Posted: April 26, 2017Mayor Benjamin, ColumbiaSC63, Historic Columbia and Richland Library to host Bring Your Own History (BYOH)
Columbia Mayor Steve Benjamin, ColumbiaSC63, Richland Library and Historic Columbia will provide residents of the Edgewood community the opportunity to archive their pieces of the neighborhood’s history on April 29.
The event will take place from 10 a.m. – 2 p.m. on April 29 at Second Nazareth Baptist Church (2336 Elmwood Ave) in the Bowman Auditorium.
“This is an exciting opportunity for Edgewood to not only ensure we don’t lose any bit of history but also use what’s collected for the purposes of the library’s new location,” said Mayor Benjamin. “There are so many incredible stories, photos and works in peoples’ homes that have never been shared with the world; we want this project to compile these pieces of history so they aren’t forgotten.”
The event, Bring Your Own History (BYOH), is an opportunity for Edgewood residents to share old photos, old documents, etc. that are essential to the neighborhood’s story. Once the donations are collected, some of the selected pieces will be housed in Richland Library’s new Edgewood location and some will be archived in the library’s “Midlands Memories” collection.
“Columbia SC 63 is very pleased to join Mayor Benjamin and community partners in capturing and documenting new chapters in the history of our city,” said Dr. Bobby Donaldson. “This is an opportunity to fill in missing details and a chance to illuminate untold stories about families, neighborhoods and institutions throughout Columbia.”
Robin Waites, Historic Columbia’s executive director, said, “Documenting the stories of our residents is a vital component of preserving Columbia’s history. Everyone has a story and everyone’s story deserves to be told. We hope this project will allow individual experiences and memories to live on for future generations.”
Having local residents document memories, photos and artifacts is important to understanding the history of an area,” said Debbie Bloom, Walker Local and Family History Center Manager. “Richland Library looks forward to telling the story of the Edgewood community through the eyes and ears of the people who live there. It’s an initiative that we hope to continue as a new Richland Library location returns to the Edgewood community in 2018.”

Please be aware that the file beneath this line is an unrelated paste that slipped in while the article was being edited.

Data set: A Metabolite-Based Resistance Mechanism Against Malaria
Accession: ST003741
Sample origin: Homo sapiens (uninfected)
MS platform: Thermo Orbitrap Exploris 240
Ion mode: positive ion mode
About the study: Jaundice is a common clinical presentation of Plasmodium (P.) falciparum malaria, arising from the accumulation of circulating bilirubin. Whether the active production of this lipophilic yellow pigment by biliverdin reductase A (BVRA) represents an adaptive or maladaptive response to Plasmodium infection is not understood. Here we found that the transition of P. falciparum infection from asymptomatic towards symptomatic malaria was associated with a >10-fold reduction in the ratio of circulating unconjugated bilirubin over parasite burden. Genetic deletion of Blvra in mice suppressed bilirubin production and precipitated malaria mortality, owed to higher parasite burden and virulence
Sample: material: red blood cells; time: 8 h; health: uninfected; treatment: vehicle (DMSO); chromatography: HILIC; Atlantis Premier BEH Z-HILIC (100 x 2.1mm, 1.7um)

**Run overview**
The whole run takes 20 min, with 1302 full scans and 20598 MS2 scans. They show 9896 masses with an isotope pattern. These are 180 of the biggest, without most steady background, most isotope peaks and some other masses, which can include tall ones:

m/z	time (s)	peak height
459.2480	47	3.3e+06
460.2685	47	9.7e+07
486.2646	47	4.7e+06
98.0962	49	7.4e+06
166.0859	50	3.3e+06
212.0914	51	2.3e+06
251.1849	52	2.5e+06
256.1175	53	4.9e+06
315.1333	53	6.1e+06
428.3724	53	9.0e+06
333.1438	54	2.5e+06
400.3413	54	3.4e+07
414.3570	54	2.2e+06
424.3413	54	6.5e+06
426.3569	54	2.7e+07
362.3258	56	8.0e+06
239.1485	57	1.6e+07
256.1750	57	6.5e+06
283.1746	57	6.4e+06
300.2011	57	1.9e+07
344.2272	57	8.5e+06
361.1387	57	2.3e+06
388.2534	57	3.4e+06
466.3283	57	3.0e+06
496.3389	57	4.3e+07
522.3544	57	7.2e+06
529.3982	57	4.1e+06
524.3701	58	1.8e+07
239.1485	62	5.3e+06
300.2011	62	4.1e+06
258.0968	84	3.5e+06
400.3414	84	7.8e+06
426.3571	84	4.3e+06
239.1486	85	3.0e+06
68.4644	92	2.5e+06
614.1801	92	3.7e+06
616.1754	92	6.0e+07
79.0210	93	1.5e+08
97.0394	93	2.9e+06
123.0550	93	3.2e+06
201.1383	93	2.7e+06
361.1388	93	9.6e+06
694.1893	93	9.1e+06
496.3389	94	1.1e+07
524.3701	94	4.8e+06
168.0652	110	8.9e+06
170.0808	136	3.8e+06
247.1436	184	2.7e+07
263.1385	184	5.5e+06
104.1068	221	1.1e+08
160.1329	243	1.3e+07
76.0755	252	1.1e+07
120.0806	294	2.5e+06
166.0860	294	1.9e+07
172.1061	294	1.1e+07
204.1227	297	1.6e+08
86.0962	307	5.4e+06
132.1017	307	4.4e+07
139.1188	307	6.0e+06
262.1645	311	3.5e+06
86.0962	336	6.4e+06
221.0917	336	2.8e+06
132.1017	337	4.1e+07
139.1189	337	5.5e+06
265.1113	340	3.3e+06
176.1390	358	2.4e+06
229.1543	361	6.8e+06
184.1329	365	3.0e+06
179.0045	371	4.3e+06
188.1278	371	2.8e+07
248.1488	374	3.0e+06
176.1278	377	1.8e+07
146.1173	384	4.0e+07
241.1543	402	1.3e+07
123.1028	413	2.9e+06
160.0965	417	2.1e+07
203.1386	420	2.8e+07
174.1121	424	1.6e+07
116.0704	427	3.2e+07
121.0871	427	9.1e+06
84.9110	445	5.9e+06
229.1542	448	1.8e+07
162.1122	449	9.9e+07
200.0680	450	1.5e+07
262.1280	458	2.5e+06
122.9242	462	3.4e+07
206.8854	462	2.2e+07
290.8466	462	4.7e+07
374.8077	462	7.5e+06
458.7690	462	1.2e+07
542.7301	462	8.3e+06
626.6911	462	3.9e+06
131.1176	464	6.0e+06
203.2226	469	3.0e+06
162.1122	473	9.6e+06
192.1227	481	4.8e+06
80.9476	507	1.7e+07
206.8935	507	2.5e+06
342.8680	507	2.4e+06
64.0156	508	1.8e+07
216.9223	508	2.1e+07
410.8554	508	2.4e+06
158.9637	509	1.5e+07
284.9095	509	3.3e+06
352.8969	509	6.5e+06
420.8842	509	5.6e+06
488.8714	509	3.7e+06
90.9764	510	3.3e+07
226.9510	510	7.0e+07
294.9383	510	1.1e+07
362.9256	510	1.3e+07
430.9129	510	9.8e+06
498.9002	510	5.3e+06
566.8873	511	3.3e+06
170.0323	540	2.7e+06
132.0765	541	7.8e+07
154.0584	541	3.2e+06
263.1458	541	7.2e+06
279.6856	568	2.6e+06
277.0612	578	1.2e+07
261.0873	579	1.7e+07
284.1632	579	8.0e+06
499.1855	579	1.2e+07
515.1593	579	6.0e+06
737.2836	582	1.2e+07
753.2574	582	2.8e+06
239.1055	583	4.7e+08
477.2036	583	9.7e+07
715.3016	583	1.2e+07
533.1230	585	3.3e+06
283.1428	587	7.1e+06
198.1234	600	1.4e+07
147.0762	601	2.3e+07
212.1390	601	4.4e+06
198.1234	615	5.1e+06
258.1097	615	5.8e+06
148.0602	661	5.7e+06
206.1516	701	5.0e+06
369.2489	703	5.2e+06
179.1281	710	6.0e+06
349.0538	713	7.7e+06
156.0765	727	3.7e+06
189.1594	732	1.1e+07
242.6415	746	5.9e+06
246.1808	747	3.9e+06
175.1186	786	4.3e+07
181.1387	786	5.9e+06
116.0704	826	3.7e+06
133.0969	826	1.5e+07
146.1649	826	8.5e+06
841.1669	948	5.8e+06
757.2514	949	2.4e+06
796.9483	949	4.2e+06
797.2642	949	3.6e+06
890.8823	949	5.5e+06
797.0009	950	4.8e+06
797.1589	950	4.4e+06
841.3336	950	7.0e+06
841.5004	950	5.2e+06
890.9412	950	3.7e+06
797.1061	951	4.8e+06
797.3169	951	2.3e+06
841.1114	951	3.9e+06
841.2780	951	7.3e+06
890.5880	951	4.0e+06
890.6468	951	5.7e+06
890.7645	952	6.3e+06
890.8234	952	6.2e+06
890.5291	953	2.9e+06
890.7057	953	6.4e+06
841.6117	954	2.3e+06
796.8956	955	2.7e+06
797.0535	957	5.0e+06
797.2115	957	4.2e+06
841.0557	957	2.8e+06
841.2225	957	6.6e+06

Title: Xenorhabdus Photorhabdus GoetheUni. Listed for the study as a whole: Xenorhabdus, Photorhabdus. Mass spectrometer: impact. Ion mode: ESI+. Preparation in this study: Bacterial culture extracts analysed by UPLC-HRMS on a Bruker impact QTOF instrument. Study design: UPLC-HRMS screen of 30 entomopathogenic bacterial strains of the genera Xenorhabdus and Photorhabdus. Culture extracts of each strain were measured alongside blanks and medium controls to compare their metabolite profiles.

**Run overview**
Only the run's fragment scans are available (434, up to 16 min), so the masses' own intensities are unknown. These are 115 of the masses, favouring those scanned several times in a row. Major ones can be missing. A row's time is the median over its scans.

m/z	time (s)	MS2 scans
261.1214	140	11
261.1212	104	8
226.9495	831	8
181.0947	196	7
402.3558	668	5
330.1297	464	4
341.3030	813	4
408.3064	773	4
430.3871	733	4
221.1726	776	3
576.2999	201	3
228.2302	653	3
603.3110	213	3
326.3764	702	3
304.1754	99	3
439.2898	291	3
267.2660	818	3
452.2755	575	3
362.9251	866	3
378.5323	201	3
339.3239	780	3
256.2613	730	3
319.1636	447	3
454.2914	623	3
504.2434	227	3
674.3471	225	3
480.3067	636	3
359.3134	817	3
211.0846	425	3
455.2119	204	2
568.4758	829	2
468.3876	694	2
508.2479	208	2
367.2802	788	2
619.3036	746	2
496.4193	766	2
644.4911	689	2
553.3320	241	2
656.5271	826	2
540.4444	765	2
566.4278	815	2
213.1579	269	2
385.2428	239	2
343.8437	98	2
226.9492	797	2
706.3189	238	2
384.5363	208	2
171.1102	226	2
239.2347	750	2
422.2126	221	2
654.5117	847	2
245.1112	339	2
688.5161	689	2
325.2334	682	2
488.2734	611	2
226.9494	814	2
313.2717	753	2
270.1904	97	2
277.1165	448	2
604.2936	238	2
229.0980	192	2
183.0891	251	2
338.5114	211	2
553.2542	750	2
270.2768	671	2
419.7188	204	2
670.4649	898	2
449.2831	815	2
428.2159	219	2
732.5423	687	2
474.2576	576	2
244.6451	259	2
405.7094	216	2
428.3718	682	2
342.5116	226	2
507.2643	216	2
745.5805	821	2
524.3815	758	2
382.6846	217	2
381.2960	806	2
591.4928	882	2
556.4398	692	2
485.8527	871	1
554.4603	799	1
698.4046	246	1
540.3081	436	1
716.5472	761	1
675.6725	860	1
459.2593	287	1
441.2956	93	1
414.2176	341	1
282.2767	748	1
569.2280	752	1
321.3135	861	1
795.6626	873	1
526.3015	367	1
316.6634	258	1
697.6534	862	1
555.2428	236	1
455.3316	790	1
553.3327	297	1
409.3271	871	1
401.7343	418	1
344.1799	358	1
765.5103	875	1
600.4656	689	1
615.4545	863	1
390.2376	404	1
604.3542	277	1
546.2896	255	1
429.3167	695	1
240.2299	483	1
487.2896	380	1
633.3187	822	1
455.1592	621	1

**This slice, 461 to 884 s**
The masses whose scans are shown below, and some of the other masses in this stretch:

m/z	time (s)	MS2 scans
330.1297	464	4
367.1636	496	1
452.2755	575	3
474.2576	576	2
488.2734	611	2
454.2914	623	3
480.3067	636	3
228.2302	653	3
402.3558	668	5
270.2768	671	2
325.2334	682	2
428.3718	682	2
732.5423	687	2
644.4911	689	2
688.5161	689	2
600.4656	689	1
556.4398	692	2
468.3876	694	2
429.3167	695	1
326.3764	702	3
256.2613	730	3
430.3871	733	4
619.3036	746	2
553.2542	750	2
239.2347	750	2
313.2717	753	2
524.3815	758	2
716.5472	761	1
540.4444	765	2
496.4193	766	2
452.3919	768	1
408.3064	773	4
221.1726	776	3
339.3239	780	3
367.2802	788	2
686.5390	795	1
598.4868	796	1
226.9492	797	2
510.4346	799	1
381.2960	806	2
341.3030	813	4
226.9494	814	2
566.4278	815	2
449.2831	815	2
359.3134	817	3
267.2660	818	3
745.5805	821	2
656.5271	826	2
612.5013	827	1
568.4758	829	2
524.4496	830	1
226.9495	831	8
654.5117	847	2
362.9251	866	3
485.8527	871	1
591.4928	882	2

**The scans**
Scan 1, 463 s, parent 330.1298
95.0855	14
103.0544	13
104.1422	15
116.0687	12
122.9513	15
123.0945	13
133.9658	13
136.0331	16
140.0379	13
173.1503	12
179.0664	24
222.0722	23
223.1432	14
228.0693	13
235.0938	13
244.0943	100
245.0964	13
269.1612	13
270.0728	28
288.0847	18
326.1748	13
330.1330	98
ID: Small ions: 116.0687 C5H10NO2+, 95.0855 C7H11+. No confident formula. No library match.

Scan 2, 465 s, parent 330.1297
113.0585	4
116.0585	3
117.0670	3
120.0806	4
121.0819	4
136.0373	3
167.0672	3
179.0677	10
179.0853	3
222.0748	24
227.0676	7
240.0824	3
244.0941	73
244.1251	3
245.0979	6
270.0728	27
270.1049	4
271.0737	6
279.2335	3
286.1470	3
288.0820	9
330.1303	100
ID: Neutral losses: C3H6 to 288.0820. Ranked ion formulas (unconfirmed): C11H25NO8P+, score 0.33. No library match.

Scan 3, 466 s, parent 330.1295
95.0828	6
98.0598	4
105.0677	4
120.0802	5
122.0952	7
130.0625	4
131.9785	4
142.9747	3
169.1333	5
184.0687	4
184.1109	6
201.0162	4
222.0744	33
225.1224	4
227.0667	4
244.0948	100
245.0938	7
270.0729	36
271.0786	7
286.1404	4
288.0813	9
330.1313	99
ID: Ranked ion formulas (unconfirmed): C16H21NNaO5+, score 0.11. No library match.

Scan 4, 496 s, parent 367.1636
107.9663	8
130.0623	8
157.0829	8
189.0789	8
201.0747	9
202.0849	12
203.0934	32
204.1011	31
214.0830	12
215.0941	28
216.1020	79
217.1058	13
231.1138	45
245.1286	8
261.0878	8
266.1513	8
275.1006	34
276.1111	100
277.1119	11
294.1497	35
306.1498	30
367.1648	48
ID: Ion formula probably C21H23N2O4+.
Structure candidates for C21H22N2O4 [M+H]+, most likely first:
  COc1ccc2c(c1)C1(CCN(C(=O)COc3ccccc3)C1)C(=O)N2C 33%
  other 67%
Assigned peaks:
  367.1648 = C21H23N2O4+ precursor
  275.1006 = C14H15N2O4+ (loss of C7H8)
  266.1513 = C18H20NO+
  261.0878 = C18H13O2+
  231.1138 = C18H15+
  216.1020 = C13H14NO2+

On-site at the event will be portable scanners, which will make a copy of the residents’ pieces and scan them into the library’s system.
For information, please contact Lauren Harper at [email protected]
In January 2012, the mayors of seven southern cities agreed to a joint initiative recognizing and commemorating the 50th anniversary of 1963 – the height of the American Civil Rights Movement. By telling these stories in unison, the goal was to assemble a more complete record of the movement that changed America.
For Columbia, SC, this undertaking was especially important and extraordinarily valuable. In the decades leading up to the passage of the Civil Rights Act of 1964, Black South Carolinians waged an intense campaign for self-determination and equality. But the stories of their contributions were lost or forgotten in the decades since.
Columbia SC 63 is comprised of a diverse coalition of community leaders, educators, students and others. Its mission is to gather, preserve and showcase images, artifacts, and testimony to ensure that the deeper, multifaceted story of the struggle for freedom and justice in our city is told.
About Historic Columbia:
Historic Columbia is a non-profit organization dedicated to preserving Columbia and Richland County’s historic and cultural heritage.
Historic Columbia works closely with city and county officials to protect structures with historical significance and places that matter to our community.
Historic Columbia supports and protects the historical and cultural heritage of Columbia and Richland County through advocacy, education and preservation. Visit historiccolumbia.org or find us on Twitter, Facebook, Instagram or YouTube for more details.